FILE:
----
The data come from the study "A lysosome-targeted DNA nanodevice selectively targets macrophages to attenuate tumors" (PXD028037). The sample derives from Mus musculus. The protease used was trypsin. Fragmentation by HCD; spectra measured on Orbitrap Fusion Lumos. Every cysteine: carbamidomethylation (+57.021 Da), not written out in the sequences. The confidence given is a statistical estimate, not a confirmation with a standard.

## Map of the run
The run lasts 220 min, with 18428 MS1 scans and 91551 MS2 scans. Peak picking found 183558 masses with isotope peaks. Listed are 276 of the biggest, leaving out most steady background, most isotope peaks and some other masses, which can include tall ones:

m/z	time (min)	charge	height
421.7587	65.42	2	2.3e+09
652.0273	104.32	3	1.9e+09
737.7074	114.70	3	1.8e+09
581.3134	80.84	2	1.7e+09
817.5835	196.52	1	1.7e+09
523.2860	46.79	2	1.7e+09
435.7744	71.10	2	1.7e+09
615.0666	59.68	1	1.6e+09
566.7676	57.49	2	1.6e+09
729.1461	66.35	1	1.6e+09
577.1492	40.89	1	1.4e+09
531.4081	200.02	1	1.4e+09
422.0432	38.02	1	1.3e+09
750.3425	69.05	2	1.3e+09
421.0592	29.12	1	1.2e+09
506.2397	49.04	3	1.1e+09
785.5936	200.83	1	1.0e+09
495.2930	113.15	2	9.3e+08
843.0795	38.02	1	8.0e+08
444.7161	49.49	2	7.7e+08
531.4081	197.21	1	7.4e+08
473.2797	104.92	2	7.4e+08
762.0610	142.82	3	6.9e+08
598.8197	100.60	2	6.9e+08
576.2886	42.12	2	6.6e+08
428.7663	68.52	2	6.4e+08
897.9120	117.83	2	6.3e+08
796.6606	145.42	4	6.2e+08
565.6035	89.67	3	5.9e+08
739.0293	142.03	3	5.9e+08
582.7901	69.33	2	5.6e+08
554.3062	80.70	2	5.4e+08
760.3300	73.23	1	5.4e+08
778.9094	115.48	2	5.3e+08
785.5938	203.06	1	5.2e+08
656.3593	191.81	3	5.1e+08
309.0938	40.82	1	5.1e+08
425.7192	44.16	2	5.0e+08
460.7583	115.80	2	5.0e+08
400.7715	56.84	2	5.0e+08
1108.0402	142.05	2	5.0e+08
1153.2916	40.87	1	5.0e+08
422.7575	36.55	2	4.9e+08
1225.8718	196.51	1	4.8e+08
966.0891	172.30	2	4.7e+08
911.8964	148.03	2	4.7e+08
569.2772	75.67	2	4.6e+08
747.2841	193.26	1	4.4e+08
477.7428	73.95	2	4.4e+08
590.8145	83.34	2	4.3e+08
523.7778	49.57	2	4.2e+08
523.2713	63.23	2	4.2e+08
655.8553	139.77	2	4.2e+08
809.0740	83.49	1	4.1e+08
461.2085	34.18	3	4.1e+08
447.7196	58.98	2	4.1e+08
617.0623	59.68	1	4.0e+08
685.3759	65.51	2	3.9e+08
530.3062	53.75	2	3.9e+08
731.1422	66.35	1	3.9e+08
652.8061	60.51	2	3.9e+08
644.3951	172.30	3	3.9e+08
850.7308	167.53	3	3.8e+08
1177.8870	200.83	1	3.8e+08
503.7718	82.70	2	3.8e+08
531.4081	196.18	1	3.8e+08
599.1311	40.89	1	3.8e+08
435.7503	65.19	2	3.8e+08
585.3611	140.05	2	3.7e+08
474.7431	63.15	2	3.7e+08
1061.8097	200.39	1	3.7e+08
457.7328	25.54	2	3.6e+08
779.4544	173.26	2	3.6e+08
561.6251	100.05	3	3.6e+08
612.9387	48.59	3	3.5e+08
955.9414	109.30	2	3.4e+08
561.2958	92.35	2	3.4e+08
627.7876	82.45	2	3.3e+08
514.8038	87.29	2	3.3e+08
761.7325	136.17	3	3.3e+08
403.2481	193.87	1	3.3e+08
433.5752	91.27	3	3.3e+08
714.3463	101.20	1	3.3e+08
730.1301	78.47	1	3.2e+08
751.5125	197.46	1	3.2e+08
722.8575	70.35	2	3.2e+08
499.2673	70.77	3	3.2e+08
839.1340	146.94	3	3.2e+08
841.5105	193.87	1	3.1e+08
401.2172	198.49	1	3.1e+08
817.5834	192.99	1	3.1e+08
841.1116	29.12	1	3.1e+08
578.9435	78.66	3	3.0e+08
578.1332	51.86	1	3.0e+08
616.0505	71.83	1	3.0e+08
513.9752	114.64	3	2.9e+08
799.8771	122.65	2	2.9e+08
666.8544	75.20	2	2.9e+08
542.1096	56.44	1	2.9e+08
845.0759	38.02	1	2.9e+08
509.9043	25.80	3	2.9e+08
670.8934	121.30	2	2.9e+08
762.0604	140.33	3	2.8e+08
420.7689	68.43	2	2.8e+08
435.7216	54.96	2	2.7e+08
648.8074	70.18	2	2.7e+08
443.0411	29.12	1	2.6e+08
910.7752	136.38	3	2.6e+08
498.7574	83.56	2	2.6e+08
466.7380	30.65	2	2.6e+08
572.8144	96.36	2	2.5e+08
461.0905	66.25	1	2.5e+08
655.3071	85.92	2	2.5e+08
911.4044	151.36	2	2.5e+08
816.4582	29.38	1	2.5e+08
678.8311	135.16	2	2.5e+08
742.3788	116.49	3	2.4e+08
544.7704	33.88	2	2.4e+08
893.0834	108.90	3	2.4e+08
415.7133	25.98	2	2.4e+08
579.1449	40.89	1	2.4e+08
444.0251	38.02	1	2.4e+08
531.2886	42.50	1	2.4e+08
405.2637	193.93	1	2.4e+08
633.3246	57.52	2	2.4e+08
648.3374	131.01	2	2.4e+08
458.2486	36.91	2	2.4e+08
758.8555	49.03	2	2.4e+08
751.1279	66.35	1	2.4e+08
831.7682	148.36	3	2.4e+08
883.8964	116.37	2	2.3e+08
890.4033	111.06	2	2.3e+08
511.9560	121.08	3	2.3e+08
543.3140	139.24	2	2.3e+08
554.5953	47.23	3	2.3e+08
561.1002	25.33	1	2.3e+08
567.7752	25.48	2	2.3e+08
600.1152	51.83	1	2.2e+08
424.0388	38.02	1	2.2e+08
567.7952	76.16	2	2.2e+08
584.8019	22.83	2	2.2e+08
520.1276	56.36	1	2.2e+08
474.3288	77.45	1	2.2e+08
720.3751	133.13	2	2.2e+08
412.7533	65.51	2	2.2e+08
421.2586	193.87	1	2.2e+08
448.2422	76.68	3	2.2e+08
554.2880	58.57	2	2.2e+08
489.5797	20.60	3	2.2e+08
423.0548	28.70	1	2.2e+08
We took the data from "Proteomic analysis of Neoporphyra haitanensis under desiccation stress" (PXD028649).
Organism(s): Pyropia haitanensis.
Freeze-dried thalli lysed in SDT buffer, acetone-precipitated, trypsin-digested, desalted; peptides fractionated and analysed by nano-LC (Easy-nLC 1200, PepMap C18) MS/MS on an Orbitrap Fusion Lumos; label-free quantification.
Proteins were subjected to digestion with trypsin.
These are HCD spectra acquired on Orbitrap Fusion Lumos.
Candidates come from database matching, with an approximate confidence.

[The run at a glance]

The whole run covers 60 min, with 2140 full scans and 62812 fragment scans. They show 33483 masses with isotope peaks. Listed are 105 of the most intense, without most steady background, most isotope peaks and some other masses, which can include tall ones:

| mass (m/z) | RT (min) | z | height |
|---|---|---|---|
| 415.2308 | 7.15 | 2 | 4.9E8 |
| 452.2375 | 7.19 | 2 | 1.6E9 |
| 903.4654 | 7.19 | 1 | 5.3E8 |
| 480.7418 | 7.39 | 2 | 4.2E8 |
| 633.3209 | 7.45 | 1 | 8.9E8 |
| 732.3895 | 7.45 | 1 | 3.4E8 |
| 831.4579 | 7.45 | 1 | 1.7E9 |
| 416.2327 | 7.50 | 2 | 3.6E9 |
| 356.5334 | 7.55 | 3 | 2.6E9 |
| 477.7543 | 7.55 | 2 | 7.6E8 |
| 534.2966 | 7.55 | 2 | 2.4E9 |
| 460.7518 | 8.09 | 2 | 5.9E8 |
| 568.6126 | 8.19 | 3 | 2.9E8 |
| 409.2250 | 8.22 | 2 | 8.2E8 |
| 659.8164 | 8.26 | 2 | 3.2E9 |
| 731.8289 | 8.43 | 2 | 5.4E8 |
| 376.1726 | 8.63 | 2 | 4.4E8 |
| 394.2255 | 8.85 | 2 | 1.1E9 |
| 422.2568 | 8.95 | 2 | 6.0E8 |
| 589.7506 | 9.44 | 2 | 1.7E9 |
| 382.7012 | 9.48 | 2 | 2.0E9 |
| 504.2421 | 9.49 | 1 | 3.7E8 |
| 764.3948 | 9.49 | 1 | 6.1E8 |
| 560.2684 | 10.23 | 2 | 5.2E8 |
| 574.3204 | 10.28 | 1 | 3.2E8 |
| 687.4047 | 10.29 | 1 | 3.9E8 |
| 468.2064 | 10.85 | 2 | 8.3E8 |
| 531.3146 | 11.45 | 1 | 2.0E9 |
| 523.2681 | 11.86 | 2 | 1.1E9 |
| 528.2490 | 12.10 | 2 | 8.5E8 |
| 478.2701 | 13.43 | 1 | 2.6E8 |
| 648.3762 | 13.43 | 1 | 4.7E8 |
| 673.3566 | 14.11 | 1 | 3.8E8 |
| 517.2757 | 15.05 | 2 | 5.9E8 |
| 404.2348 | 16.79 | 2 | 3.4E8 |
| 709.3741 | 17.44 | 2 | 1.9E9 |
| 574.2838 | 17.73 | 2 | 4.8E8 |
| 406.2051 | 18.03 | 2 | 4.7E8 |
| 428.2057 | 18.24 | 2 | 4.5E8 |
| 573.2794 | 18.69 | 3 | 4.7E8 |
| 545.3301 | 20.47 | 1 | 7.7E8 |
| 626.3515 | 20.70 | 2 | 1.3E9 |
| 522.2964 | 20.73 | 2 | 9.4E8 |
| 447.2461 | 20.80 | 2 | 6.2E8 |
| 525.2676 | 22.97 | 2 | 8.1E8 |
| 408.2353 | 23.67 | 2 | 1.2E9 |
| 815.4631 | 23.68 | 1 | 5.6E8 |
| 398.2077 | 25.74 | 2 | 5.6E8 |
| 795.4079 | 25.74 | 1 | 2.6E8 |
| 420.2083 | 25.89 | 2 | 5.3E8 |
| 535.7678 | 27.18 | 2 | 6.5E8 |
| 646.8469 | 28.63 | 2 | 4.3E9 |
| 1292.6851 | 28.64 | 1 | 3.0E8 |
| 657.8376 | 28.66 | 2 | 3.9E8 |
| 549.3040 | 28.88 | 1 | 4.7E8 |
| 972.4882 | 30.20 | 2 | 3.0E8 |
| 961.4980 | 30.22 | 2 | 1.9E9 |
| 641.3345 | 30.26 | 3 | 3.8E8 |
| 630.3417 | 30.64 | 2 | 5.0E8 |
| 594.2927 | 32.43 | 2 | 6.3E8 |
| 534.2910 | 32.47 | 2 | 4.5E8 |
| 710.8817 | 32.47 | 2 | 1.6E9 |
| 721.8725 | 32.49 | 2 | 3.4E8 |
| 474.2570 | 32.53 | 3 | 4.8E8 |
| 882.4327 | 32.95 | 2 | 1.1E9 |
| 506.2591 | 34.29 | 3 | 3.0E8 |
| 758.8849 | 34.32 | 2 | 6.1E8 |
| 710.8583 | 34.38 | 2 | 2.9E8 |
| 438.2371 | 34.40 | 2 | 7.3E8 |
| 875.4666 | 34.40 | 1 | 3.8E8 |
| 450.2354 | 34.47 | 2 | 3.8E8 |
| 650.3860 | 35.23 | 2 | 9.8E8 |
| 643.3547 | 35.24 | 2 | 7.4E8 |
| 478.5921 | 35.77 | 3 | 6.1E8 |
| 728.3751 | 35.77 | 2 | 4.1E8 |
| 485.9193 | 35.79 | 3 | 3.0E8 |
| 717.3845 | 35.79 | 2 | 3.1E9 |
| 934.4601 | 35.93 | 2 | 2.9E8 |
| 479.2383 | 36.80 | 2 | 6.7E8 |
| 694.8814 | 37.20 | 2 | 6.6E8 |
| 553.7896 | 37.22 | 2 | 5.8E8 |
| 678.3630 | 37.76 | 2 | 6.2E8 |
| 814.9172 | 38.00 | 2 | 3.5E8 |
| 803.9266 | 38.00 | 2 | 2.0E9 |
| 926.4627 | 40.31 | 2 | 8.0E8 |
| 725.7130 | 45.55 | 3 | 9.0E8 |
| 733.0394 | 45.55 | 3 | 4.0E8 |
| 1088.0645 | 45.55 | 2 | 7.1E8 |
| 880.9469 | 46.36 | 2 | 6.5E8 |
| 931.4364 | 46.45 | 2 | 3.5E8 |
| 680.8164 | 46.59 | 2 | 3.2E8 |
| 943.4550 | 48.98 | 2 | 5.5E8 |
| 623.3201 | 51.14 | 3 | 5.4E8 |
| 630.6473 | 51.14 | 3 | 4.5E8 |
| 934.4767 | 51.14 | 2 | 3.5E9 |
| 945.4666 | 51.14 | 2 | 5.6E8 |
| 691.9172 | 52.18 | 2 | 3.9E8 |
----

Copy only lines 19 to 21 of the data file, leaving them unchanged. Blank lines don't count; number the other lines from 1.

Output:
421.0592	29.12	1	1.2e+09
506.2397	49.04	3	1.1e+09
785.5936	200.83	1	1.0e+09